- harvest components and talk in the community – ask who was the last person to integrate with this component and talk to them
- development team should be focussed on delivery of their project, agile is the engine and architects need to use this engine
The Speed to Cool: Valuing Testing and Quality in Agile Teams
The session I presented got a good turnout, and plenty of questions afterwards as well as some follow-up emails. The slides are available in a separate post as well as here.
Rolling Out ‘Agile principles’ in a Global Organisation – A Continuous Journey
I introduced Sascha Ragtschaa from Computershare, his slides are available here.
A Rogue’s Take on the 4 ‘C’s: Culture Change Costs Currency
I had the pleasure of both introducing and being a live prop (the dragon representing the (large) organisation) in this presentation by my good friend and colleague Renee Troughton from Suncorp. Her slides are available here.
Keynote – Software development in the 21st Century
Martin Fowler delivered his now famous 3 short keynotes.
Non-Determinism and Testing
- non-determinism – intermittent fails, we don’t know if something is going to succeed or fail – also called a useless test
- non-deterministic tests infect the whole system – need to quarantine these tests to stop them bringing down the while suite – often caused by interference between tests
- you can track dependencies or you can use isolation (preferred method)
- tests should clean up after themselves and leave the world the way they found it but other tests rely on this happening (and hard to track failures when they occur) or start all tests with a clean slate (but it can take a long time)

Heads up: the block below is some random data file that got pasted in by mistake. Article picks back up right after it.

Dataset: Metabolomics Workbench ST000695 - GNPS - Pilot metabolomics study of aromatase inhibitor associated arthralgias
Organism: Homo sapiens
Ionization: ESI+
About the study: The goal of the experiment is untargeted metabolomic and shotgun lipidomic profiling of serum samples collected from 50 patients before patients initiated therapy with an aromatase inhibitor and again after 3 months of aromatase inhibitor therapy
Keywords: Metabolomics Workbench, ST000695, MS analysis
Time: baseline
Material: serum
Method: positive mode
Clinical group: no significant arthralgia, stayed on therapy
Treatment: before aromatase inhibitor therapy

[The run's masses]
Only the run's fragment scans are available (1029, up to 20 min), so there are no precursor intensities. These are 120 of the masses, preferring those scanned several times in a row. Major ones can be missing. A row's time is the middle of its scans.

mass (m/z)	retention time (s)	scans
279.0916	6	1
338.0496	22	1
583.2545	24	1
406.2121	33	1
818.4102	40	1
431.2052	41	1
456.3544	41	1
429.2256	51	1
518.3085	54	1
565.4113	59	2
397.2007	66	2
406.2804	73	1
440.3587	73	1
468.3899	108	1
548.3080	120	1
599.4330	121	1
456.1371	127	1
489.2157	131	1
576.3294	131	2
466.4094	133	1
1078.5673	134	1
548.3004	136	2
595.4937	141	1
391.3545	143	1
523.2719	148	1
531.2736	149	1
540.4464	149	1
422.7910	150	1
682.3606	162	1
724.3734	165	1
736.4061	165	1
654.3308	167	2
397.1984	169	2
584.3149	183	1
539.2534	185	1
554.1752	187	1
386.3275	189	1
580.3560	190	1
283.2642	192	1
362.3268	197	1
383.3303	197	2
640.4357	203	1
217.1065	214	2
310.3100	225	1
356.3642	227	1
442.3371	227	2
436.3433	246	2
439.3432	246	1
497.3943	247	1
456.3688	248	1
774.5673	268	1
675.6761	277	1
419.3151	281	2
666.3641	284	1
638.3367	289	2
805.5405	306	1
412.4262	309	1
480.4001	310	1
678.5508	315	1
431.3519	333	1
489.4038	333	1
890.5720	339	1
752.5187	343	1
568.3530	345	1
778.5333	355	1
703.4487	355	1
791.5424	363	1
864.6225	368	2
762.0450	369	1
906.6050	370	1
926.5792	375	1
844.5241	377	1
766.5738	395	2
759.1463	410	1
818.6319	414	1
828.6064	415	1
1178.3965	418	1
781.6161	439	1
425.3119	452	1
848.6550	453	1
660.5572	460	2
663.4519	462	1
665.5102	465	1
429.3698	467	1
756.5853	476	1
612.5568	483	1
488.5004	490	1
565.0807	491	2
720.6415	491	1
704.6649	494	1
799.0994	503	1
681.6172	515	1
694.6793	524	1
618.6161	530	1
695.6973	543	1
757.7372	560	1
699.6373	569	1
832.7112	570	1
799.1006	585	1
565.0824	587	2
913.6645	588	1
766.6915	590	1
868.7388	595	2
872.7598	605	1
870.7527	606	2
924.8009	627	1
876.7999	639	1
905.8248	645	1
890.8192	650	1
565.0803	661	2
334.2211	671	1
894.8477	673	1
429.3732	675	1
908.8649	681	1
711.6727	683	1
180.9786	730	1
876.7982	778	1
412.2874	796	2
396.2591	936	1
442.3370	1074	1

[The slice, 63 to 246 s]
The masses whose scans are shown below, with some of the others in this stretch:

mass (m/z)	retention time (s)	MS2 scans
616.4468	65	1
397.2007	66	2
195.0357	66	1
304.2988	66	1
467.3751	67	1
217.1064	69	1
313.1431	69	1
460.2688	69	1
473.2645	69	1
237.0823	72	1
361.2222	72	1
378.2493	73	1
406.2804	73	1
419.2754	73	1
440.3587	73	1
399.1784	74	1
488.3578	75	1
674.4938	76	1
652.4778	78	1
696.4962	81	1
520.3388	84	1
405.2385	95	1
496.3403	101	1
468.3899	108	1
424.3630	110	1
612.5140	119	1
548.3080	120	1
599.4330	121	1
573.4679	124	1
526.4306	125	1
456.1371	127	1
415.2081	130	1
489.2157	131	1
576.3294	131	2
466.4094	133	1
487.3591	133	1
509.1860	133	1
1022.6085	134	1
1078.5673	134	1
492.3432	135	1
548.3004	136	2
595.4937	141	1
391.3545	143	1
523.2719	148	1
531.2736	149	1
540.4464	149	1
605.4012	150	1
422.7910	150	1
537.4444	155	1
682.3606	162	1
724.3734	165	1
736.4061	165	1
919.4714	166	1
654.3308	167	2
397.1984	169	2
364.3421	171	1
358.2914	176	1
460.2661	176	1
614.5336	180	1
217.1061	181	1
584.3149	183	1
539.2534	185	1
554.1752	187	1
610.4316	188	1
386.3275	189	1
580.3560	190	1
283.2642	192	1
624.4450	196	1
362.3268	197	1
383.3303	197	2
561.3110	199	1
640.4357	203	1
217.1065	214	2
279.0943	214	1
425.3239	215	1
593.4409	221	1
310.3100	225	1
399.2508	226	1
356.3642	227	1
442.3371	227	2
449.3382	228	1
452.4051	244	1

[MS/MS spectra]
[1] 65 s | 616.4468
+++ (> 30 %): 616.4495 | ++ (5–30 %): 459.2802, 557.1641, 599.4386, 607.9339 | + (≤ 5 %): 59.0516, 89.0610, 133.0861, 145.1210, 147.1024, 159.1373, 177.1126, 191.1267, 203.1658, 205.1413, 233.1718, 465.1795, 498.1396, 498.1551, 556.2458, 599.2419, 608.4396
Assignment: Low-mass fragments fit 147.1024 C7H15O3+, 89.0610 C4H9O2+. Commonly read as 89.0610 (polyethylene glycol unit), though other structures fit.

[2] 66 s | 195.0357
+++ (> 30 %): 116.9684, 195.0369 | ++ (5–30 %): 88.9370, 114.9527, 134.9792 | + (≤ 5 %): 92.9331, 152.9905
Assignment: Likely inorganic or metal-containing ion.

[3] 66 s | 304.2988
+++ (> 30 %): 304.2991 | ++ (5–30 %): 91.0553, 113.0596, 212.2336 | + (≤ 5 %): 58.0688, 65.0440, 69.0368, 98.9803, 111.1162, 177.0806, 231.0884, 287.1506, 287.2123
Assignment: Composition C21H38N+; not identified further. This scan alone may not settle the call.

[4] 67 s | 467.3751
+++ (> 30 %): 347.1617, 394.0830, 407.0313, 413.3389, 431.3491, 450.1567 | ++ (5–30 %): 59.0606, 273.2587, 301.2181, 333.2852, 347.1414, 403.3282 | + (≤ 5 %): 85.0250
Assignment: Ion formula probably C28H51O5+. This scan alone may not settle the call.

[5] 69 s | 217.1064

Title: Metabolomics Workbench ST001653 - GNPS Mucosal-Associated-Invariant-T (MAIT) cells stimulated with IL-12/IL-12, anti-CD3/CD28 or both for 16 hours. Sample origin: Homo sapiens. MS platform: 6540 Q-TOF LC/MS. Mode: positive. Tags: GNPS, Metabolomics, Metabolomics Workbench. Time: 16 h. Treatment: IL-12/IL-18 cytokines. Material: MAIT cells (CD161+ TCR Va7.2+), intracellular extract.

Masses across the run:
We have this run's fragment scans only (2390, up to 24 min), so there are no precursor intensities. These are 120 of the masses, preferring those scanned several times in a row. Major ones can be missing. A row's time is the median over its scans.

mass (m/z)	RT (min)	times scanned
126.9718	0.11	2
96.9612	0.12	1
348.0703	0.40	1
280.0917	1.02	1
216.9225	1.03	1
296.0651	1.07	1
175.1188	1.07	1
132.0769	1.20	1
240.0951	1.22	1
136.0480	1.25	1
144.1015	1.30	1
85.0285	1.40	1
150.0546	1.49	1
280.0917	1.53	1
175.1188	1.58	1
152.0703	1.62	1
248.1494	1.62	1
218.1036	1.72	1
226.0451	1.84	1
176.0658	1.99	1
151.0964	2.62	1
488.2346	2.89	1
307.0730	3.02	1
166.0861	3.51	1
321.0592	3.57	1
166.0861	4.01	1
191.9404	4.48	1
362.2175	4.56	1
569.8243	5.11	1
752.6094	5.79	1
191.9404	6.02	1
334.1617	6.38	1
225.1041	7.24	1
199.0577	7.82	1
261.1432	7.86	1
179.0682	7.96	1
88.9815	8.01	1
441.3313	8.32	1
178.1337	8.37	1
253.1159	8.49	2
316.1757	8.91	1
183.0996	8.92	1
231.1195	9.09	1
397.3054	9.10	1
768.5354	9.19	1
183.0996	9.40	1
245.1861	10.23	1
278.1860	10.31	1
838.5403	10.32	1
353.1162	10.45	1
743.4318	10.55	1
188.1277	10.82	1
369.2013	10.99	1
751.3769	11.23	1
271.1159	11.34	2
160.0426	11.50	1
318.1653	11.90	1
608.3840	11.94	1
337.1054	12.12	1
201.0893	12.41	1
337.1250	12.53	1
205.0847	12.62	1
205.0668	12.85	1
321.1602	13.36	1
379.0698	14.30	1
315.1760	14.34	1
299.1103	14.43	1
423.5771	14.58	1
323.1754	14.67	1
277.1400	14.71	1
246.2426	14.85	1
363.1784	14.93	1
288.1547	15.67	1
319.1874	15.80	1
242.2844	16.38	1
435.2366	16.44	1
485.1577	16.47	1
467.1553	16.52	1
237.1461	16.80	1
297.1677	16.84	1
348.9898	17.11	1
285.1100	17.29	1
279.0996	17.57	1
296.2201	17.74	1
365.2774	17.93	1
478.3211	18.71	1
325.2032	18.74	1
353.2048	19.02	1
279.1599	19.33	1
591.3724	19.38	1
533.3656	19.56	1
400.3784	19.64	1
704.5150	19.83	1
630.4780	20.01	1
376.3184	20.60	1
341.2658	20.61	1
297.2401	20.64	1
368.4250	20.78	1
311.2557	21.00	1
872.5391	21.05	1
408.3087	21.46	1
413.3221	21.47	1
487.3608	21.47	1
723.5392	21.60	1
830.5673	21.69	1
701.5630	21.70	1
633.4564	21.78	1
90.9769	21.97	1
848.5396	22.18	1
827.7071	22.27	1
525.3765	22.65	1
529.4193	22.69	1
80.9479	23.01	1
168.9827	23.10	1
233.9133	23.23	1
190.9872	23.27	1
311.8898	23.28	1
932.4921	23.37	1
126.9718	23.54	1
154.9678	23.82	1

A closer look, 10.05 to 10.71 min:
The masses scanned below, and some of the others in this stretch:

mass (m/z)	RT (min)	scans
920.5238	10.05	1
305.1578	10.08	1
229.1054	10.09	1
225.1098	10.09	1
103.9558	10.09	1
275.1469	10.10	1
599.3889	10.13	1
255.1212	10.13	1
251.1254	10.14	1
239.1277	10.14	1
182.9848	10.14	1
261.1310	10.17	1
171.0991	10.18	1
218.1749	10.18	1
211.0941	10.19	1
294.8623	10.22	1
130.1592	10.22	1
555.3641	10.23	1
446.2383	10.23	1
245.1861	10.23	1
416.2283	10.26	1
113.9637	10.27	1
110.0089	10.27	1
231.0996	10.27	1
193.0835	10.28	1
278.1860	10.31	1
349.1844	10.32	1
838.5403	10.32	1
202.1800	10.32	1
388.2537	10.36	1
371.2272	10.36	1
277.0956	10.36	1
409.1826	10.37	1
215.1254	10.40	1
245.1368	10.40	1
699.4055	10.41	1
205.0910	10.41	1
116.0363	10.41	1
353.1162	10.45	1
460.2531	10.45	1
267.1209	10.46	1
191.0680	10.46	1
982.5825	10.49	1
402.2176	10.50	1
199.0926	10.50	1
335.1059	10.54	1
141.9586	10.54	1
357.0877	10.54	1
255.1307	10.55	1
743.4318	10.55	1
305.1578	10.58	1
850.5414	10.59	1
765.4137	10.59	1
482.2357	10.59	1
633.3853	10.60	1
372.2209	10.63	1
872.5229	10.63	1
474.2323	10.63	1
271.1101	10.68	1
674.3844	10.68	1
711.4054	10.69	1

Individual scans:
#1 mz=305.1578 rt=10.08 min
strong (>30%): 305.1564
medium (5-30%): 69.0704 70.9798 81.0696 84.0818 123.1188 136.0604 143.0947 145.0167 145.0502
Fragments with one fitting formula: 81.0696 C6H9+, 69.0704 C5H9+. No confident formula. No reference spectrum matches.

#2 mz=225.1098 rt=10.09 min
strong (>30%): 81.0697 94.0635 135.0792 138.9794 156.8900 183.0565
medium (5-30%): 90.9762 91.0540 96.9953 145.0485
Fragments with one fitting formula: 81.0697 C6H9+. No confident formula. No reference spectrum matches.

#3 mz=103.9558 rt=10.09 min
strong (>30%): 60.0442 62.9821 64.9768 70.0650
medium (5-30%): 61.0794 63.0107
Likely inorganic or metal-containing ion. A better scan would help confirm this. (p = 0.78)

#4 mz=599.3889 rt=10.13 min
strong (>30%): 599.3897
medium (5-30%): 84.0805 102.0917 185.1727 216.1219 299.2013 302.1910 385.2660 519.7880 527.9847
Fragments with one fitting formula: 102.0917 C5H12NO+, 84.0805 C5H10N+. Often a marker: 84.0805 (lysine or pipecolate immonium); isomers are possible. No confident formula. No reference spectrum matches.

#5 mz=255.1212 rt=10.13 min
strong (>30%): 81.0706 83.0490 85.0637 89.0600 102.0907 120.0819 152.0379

- asynchrony – can use a bare sleep but you never know how long to sleep for, could use a polling loop or a callback
- remote services – don’t talk to them as part of the test, use a test double
Value of Software Design
- this was a repeat session from last year where Martin did his famous Uncle Bob Martin rant. A highlight for me was in his example he used Nigel Dalton as good code example and me as a bad code example.
Agile Manifesto: 10 years later
- we know the approach works and we need to use it more and find the boundaries
- XP was the dominant strain at the time – has appeal of its values and principles as well as its practices like test driven development, etc…
- many of the original people are unhappy – the core ideas have not moved as fast as the hype (semantic diffusion) and the rollout process is very long running
- if you say you don’t care about agile you are saying you are happy with flipping the principles back again
- do not treat stories as one-way traffic, the value is in conversation
- as software developers we need to ask ourselves if we are making the world a better place
- mundane work and the little things often make the world a better place
I led a conference retrospective after the post-conference drinks. For those who stuck around, we had a good discussion on what was good and what we could do better next year.
What Was Great
How Can We Improve
There have been some other wrap-up and retrospectives written about the conference including:
Also, a couple of mentions for some of my other friends and colleagues who presented on day 2 but due to my other commitments I could not attend their sessions.
Jonathan Coleman, Steve Jenkins and Phil Abernathy all did lightning talks which were all well received.
Nicholas Muldoon from Atlassian delivered a talk called “Be The Change You Seek”, his slides are available here.
Paul King (who I have presented with many times previously) delivered a workshop called “Leveraging Emerging Technologies in Agile Teams”, his slides are available here.